Customers exit a Dixy store. Photo from Retail & Loyalty

Dixy: Russian Grocery Store Chain

Published: January 5, 2019

Dixy is a chain of discount grocery stores in Russia, known best for serving low-income areas. It is known to be pretty low quality, but has good distribution and low prices. It operates all over Russia, but has its strongest presence in the western part of the country.

Dixy was founded in 1992. The first store in its current retail format opened in Moscow at that time. Later, much of its growth focused on city outskirts, but eventually penetrated to more neighborhoods deeper into major cities. It had an initial public offering in 2007, garnering $360 million. The majority shareholder is a company called Mercury, which was founded as a food and alcohol importer by Russian billionaire Igor Kesaev.

Dixy is known for somewhat garish, but effective marketing. Its stores are usually bright orange and it has been successful with marketing campaigns in which tiny toys are given to customers for every 500 rubles spent. Although intended to appeal primarily to customer’s kids, on a couple of occasions, these caught on and became brief pop culture sensations, with customers actively trading them online – or even selling them for surprising sums – as individuals tried to complete whole sets.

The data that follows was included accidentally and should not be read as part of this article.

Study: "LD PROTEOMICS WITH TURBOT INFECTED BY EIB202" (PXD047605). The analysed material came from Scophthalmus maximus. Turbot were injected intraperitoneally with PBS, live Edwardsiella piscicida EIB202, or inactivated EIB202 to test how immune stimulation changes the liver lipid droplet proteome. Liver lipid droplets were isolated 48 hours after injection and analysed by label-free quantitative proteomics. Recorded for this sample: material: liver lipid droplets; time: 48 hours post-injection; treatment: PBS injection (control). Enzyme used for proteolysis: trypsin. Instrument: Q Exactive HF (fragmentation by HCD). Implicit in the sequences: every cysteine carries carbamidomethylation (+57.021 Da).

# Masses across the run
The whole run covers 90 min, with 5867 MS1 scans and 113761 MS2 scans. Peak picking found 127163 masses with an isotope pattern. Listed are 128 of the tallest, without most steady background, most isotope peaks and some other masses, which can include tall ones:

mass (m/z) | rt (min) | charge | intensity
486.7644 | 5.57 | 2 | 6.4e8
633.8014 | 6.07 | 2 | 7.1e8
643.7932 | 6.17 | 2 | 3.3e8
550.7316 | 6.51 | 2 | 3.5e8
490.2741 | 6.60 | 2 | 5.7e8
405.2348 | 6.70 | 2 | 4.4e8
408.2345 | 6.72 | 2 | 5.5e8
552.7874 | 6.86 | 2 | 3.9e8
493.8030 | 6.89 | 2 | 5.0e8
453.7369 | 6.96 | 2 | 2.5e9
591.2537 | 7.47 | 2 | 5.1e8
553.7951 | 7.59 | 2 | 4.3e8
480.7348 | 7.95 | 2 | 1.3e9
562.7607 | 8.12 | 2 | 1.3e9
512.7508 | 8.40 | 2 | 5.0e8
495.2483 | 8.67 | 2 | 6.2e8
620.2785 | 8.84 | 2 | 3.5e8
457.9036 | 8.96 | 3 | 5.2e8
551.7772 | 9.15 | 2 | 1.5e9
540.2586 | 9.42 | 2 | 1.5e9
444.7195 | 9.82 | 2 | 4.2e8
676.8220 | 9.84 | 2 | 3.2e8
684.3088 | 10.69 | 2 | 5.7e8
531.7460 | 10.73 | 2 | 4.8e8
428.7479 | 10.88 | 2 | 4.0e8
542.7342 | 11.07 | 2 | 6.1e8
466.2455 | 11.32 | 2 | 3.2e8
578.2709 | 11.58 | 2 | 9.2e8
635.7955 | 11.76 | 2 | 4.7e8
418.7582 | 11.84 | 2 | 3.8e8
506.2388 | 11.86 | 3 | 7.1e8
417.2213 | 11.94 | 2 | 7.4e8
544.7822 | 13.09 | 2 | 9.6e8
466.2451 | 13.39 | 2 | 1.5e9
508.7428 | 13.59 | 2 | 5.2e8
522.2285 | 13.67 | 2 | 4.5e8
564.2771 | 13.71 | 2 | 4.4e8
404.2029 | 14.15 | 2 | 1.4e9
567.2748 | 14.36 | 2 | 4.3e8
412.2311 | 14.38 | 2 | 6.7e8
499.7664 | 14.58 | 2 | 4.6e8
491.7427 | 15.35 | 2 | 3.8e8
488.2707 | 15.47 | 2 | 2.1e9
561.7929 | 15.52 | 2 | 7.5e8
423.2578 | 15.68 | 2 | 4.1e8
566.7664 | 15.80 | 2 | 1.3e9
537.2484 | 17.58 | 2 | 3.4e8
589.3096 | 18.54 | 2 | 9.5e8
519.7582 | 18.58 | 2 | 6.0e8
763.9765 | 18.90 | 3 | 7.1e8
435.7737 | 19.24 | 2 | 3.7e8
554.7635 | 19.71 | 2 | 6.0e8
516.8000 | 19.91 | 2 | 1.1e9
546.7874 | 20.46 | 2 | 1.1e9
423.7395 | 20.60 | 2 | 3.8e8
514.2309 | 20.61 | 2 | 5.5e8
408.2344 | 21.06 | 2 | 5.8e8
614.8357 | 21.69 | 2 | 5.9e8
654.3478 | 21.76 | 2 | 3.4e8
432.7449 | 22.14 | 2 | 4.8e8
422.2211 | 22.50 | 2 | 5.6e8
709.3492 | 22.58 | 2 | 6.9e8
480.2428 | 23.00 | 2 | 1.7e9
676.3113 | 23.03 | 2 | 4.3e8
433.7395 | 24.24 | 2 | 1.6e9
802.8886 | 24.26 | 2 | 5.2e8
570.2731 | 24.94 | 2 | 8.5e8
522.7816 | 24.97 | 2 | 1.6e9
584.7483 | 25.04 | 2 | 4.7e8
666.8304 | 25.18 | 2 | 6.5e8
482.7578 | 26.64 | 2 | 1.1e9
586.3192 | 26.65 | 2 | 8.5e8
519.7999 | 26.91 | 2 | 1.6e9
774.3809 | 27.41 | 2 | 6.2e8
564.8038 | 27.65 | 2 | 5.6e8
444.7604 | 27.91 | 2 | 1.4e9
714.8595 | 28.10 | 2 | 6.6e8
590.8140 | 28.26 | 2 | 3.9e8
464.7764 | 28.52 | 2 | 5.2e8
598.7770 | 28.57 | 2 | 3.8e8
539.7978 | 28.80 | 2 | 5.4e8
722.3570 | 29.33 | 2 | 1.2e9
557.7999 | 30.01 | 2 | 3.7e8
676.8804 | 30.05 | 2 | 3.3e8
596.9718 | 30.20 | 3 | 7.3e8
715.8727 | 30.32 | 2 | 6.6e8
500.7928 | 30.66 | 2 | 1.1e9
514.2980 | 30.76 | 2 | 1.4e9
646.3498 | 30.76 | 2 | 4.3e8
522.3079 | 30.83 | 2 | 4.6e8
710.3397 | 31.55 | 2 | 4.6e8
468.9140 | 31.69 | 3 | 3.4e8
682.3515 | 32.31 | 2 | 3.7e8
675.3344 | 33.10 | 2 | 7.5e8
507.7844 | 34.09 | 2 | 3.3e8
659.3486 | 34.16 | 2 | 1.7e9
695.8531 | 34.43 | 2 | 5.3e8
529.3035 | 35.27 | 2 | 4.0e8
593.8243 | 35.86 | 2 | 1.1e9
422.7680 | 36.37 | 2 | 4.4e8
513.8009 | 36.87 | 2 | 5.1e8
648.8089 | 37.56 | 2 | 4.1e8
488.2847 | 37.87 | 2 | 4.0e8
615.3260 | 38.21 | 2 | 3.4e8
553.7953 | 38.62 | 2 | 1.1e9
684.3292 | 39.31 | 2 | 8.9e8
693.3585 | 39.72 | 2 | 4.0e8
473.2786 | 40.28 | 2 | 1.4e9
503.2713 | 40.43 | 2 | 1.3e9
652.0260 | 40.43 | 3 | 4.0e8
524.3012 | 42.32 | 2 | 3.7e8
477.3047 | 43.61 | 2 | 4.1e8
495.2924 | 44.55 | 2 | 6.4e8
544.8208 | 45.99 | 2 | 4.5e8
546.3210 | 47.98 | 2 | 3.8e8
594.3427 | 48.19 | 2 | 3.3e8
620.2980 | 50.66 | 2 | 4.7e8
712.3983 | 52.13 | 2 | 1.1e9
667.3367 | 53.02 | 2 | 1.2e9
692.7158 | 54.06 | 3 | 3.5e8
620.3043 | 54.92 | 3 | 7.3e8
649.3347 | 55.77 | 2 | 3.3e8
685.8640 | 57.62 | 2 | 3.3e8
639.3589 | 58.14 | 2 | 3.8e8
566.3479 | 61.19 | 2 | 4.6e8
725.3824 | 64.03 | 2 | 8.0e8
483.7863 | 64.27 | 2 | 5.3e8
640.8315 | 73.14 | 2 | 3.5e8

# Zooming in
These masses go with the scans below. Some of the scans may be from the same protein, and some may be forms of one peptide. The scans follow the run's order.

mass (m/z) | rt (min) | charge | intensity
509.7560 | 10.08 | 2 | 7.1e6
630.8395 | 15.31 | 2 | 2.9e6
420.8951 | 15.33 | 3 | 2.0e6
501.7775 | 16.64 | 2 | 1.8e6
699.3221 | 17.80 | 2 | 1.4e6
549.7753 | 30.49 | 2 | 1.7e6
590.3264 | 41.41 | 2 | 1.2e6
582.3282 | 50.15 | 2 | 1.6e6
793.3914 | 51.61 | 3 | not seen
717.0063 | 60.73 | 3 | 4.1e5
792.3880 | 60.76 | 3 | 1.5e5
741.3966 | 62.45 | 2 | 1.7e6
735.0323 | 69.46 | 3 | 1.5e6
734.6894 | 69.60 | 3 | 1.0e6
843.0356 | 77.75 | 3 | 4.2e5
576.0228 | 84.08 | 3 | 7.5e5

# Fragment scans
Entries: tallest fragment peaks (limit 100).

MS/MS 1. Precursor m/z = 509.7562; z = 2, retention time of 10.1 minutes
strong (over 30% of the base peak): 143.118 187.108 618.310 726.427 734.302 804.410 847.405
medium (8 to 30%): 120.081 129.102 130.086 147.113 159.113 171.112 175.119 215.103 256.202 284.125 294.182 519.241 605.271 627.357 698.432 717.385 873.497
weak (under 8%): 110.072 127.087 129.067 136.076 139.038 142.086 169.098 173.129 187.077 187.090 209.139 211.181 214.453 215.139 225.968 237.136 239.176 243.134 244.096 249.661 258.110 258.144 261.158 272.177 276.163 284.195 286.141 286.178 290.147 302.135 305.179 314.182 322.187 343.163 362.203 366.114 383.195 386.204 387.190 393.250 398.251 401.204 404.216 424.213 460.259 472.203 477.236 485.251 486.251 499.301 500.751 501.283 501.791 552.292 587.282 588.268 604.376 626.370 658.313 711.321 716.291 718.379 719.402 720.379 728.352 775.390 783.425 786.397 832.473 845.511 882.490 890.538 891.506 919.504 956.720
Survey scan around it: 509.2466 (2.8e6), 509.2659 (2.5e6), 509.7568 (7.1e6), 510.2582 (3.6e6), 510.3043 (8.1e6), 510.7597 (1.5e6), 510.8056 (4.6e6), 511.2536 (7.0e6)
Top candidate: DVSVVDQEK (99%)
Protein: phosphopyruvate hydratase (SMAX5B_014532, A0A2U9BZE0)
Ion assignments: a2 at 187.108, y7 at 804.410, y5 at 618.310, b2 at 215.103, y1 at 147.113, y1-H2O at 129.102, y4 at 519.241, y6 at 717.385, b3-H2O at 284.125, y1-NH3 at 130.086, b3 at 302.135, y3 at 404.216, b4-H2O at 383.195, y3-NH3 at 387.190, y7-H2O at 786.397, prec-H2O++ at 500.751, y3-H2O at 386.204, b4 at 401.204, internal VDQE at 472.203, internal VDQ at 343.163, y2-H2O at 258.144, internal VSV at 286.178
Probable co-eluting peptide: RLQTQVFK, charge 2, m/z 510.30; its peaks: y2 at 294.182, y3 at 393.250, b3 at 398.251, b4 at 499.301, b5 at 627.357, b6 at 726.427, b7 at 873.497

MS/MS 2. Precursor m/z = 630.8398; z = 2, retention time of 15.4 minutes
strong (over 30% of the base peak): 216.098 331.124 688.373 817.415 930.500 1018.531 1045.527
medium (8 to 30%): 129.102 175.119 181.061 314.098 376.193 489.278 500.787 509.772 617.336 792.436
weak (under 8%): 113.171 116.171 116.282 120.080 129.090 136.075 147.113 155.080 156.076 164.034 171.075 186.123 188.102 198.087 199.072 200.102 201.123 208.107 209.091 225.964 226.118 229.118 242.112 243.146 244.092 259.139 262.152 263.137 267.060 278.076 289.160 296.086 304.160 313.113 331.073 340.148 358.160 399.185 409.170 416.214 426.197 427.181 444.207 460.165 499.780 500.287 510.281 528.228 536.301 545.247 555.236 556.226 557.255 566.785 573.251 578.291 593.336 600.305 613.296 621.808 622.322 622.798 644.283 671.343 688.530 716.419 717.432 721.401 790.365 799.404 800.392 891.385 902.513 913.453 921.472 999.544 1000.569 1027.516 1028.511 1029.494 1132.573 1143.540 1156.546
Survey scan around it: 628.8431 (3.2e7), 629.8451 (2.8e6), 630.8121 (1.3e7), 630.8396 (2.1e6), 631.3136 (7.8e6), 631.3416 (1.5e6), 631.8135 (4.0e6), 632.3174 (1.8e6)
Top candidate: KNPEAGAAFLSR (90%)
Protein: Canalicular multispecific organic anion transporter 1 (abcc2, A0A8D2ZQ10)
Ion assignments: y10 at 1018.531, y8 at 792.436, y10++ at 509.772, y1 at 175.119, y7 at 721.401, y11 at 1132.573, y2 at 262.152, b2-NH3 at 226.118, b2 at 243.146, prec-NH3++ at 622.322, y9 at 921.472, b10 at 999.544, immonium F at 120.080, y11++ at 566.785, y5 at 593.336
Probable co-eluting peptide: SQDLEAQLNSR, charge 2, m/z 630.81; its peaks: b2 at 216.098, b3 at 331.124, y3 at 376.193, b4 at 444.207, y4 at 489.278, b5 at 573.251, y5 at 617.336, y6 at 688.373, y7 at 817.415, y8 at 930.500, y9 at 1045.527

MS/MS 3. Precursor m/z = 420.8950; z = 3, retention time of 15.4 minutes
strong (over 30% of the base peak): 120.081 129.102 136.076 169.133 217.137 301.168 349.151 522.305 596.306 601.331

Dixy is currently one Russia’s larger chains, but there are some potentially worrying signs for its future. One estimate puts its 2016 market share at 3.8%, with a projected 2021 market share of 3.2%. Such a scenario would see fellow store Lenta , with which it is currently tied for third place in Russia’s retail food market, decisively push it to fourth place. Dixy’s 2015 revenue came in at $4.2 billion and it opened 408 new stores in the first nine months of 2016. The company is traded on the Moscow stock exchange under the ticker DIXY.

Dixy’s falling earnings are generally attributed to rising costs from marketing, staff, and rents. A possible reason for some of these struggles is a shift to more expensive operating areas inside city centers. It has stated its desire to cut costs in part by renegotiating rent agreements.

Overall, Dixy is a good place to go if one wants a lot of choices at lower prices and does not mind lower quality. The company is definitely facing some problems that could see it slip in the increasingly competitive grocery store market in Russia.

Shopping at a Dixy store in Moscow.

About the author

Greg Tracey

Greg Tracey is a junior at the University of Nebraska – Lincoln. He is studying economics and international relations, as well as minoring in mathematics and Russian. As a Home and Abroad Scholar, he is focusing on business and economic issues in Russia and surrounding countries. The related scholarship will help fund his participation in SRAS's Russian as a Second Language program at St. Petersburg State University of Economics during the Spring 2019 Semester. In his free time, he enjoys reading and soccer.

Program attended: Home and Abroad Scholar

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